"You have to be proactive. It’s not a career where you can sit on the sidelines"
“I love that saying about how a customer may not remember every detail of the transaction, but they remember how you made them feel,” said top originator Kristen Holland (pictured).
The key to this, the 37-year mortgage veteran said, is always putting yourself in your client’s shoes.
“I think sometimes loan officers don’t take the time needed to show they care, and the second that happens, the buyers will start looking elsewhere,” added Holland, who’s currently a loan consultant at Taylor Morrison Home Funding. “You have to listen. You have to be responsive, sympathetic, and proactive. It’s not a career where you can sit on the sidelines.”
Mortgage Professional America caught up with Holland to get her perspective on how mortgage professionals can build resilience and boost their careers during a downturn. What follows is an edited version of our interview.
Mortgage Professional America: Can you tell us about your mortgage journey? How did you come into the industry?
Kristen Holland: I was 19 with no solid direction in my life. My mom, who happened to be the executive vice president of the board of realtors, asked a friend who was the manager of a mortgage office if they could give me a job answering the phones. Well, I was really bad at it, but the manager really liked me and decided to train me to do setup and processing. I processed loans for several years, worked my way up to processing manager then moved into closing, where I moved up to closing manager. From there, I became a branch manager and opened new offices, which was pretty fun, but I wanted to try something new. Then in 2000, our builder division manager was looking for a new loan officer, so I applied and got the job. So, this year marks my 37th year in this industry.
MPA: What are the threats to your business and your success, and how are you handling them? Have you ever been so discouraged you wanted to quit?
KH: I think the biggest threat to my business was the internet. Sounds like a simplistic answer. However, originating loans in California, where we are blessed with the Silicon Valley and internet workforce, everyone shops online for EVERYTHING, including home loan rates. There are days when the buyers send over three, four, five quotes from different lenders and tell me I need to beat out all of these banks to keep their business. Although the response from management has mostly been that we need to build relationships and the buyers won’t shop, it’s not always true. Many loan officers I communicate with, both friends and colleagues, all face the same struggles. I understand and embrace that we need to show our value to the buyers, and sometimes they will stay and not shop, but there are also the buyers who tell me, I really like working with you, but I just need the best “deal,” sorry. That’s when I am the most discouraged.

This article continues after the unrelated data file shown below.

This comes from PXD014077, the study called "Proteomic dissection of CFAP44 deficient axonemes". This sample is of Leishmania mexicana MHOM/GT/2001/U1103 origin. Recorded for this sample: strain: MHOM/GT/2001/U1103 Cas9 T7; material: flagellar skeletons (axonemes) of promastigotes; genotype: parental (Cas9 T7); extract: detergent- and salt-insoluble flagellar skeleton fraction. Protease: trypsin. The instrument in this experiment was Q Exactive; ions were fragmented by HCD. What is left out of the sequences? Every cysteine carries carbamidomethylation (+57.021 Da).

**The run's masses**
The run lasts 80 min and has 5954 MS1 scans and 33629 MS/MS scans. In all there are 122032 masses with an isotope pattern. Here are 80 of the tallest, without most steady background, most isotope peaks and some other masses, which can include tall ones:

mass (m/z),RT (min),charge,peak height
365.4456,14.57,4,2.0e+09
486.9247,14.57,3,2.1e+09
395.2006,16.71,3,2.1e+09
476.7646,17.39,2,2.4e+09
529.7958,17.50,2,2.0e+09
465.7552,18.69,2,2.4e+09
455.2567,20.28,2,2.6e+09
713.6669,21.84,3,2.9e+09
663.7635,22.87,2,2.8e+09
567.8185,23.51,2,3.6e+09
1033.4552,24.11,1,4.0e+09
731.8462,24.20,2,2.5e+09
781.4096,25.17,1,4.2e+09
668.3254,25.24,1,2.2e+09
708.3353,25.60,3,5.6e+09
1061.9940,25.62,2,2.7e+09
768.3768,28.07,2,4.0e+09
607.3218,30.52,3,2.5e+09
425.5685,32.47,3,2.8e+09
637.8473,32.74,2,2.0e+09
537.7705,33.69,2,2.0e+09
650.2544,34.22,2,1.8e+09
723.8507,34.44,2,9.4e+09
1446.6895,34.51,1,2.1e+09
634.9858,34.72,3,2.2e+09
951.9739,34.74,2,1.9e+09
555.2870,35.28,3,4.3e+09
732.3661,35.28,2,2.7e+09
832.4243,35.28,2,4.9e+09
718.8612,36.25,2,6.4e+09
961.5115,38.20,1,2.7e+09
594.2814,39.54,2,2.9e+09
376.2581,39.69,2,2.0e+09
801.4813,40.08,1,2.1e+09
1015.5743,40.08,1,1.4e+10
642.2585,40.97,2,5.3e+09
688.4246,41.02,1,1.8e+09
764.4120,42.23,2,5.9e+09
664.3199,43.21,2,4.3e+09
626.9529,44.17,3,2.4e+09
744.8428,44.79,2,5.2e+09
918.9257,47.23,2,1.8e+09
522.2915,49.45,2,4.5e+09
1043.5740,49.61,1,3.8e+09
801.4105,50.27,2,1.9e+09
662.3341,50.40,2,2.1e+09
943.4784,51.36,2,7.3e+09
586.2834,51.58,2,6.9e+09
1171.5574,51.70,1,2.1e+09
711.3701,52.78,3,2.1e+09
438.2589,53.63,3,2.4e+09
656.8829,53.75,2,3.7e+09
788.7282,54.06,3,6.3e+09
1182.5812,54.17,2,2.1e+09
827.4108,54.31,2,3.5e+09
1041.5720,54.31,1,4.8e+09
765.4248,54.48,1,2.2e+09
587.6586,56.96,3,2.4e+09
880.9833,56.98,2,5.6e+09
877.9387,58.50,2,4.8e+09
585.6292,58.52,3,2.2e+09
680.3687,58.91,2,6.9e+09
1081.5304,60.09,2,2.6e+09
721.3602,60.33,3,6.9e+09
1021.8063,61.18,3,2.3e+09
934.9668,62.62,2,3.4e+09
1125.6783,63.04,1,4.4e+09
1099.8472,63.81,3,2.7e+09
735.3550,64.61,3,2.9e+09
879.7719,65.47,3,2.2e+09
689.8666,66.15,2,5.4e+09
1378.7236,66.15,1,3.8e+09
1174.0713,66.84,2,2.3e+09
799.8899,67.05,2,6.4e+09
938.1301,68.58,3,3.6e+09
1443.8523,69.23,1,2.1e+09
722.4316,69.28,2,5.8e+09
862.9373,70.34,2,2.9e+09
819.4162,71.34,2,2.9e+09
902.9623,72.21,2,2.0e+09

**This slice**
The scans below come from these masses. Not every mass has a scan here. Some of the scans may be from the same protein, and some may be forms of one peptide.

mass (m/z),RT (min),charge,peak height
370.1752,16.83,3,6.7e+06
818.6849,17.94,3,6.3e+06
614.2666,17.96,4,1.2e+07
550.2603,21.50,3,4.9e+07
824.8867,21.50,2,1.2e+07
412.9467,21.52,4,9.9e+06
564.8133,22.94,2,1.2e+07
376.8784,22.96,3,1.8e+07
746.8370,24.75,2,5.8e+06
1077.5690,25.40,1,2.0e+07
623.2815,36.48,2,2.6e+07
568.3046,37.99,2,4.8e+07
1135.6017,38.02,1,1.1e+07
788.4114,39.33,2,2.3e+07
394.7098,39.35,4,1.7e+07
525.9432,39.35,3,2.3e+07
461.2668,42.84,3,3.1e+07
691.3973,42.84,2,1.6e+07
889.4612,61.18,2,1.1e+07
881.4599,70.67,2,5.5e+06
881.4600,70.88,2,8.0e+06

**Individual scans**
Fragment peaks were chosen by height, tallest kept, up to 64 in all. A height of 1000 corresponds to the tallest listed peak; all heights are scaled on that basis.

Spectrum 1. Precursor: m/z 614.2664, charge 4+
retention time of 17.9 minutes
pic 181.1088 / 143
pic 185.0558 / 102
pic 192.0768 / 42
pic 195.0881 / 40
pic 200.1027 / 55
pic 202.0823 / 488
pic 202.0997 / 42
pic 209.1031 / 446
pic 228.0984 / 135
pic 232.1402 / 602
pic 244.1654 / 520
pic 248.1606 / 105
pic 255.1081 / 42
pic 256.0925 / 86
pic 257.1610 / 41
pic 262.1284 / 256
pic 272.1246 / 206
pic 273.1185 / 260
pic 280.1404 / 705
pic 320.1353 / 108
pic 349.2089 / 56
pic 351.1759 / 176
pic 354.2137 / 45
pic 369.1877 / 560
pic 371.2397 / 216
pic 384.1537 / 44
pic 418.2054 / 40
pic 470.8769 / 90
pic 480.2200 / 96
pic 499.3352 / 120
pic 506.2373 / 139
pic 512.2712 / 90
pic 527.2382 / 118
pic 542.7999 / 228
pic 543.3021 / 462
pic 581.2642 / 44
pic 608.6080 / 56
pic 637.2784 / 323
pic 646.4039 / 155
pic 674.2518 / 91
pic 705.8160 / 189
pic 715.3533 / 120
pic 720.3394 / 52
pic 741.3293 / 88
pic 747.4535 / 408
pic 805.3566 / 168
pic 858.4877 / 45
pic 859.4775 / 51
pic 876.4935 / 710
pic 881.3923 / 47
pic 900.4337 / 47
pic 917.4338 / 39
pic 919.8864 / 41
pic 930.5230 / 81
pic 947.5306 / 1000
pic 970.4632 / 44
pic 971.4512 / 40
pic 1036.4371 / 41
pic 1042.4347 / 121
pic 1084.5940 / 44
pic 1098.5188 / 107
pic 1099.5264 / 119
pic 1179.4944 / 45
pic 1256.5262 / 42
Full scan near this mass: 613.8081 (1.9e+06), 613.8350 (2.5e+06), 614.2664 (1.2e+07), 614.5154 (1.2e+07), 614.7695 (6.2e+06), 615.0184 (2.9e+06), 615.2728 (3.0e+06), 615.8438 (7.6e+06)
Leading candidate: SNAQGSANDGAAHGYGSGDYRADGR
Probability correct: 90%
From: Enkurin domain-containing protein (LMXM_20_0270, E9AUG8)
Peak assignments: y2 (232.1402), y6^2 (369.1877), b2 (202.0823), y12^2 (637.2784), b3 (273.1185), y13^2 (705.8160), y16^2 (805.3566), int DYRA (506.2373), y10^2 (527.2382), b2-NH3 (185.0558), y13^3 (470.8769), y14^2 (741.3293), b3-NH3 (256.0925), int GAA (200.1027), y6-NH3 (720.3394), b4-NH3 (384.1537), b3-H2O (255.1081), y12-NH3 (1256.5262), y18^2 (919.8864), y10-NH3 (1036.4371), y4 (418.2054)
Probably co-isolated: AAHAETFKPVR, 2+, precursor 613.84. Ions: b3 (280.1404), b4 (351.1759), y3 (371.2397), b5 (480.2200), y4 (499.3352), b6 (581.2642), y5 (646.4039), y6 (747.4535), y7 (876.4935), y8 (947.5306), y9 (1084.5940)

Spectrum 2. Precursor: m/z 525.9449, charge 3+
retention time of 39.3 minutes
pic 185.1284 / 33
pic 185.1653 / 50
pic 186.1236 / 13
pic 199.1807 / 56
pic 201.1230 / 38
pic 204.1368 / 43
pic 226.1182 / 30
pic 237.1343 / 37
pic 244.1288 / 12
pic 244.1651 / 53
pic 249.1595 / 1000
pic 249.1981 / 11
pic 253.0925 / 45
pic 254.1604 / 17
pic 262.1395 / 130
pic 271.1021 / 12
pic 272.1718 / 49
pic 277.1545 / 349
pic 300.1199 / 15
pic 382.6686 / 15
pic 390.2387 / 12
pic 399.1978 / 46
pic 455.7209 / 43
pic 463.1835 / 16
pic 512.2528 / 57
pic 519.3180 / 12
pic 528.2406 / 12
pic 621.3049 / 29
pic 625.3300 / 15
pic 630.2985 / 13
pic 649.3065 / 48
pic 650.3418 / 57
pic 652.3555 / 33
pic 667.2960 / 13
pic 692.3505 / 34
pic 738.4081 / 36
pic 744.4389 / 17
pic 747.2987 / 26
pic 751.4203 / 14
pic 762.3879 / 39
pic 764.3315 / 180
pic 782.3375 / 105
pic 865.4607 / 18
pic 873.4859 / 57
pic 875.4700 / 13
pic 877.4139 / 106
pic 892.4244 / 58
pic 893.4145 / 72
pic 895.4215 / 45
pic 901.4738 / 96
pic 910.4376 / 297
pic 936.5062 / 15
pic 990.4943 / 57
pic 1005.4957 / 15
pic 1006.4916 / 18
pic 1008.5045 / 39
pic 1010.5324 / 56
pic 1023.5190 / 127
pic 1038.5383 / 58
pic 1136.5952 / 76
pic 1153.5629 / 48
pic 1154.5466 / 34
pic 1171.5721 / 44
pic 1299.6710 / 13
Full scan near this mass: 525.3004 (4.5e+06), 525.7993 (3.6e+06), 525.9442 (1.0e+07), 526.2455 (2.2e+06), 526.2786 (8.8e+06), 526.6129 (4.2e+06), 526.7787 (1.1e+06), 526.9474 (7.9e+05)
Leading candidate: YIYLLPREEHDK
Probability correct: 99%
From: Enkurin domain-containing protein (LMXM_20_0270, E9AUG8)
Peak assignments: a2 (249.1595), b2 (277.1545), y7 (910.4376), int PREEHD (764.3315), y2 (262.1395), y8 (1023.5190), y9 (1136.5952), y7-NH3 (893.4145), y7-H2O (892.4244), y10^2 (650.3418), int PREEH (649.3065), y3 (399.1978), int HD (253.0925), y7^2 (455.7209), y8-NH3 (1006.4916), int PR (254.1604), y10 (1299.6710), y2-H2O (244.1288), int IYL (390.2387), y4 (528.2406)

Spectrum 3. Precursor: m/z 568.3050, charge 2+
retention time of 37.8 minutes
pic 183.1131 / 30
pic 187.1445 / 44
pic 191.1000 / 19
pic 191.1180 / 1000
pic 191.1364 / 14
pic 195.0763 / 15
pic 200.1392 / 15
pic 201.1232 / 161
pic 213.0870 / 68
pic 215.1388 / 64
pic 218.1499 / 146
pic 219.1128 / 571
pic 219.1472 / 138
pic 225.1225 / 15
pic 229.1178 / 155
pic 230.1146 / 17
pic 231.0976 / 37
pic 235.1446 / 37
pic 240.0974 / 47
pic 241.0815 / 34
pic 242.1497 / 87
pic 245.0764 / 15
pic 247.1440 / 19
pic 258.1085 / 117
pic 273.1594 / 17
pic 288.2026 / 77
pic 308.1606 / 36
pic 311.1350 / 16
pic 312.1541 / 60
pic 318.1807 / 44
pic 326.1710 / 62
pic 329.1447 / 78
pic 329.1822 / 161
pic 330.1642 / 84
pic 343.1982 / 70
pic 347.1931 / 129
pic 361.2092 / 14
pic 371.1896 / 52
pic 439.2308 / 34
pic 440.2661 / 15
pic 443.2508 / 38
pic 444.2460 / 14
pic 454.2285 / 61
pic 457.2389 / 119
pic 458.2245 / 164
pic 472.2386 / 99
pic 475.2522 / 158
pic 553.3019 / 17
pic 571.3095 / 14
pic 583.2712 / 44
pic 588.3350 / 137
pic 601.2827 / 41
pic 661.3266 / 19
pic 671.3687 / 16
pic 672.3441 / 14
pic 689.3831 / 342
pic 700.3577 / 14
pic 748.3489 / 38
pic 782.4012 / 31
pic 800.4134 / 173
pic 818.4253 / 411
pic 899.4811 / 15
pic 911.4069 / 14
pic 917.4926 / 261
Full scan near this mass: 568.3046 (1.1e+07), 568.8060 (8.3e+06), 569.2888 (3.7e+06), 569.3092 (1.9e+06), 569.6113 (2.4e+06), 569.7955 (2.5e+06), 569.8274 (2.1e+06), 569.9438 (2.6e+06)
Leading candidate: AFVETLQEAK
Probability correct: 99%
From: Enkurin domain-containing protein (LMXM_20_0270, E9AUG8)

Every buyer is different. I spend a lot of time at applications getting to know them, finding out their goals and looking for common ground that we can talk about. I had a buyer recently who apologized for delaying the application appointment because she just lost her dog of 14 years and was just heartbroken. It turns out our dogs had the same name and age, and I lost mine a year and a half ago. I sent her a sympathy card the next day. I think taking the time to build that relationship early on helps build trust. I take advantage of ARO (in-house credit department) and the credit simulators to help buyers get a better rate. I call them back quickly and return all emails the same day, even if it’s late. Also, showing them that we are close with the sales agents and title company helps to show that we are a united front and are working together to get them to the finish line. We are not the cheapest lender, and we will sometimes lose loans for better pricing, but maintaining the focus on the areas we can control and being consistent with the buyers is how we are and will be successful and thrive in this ever-changing market.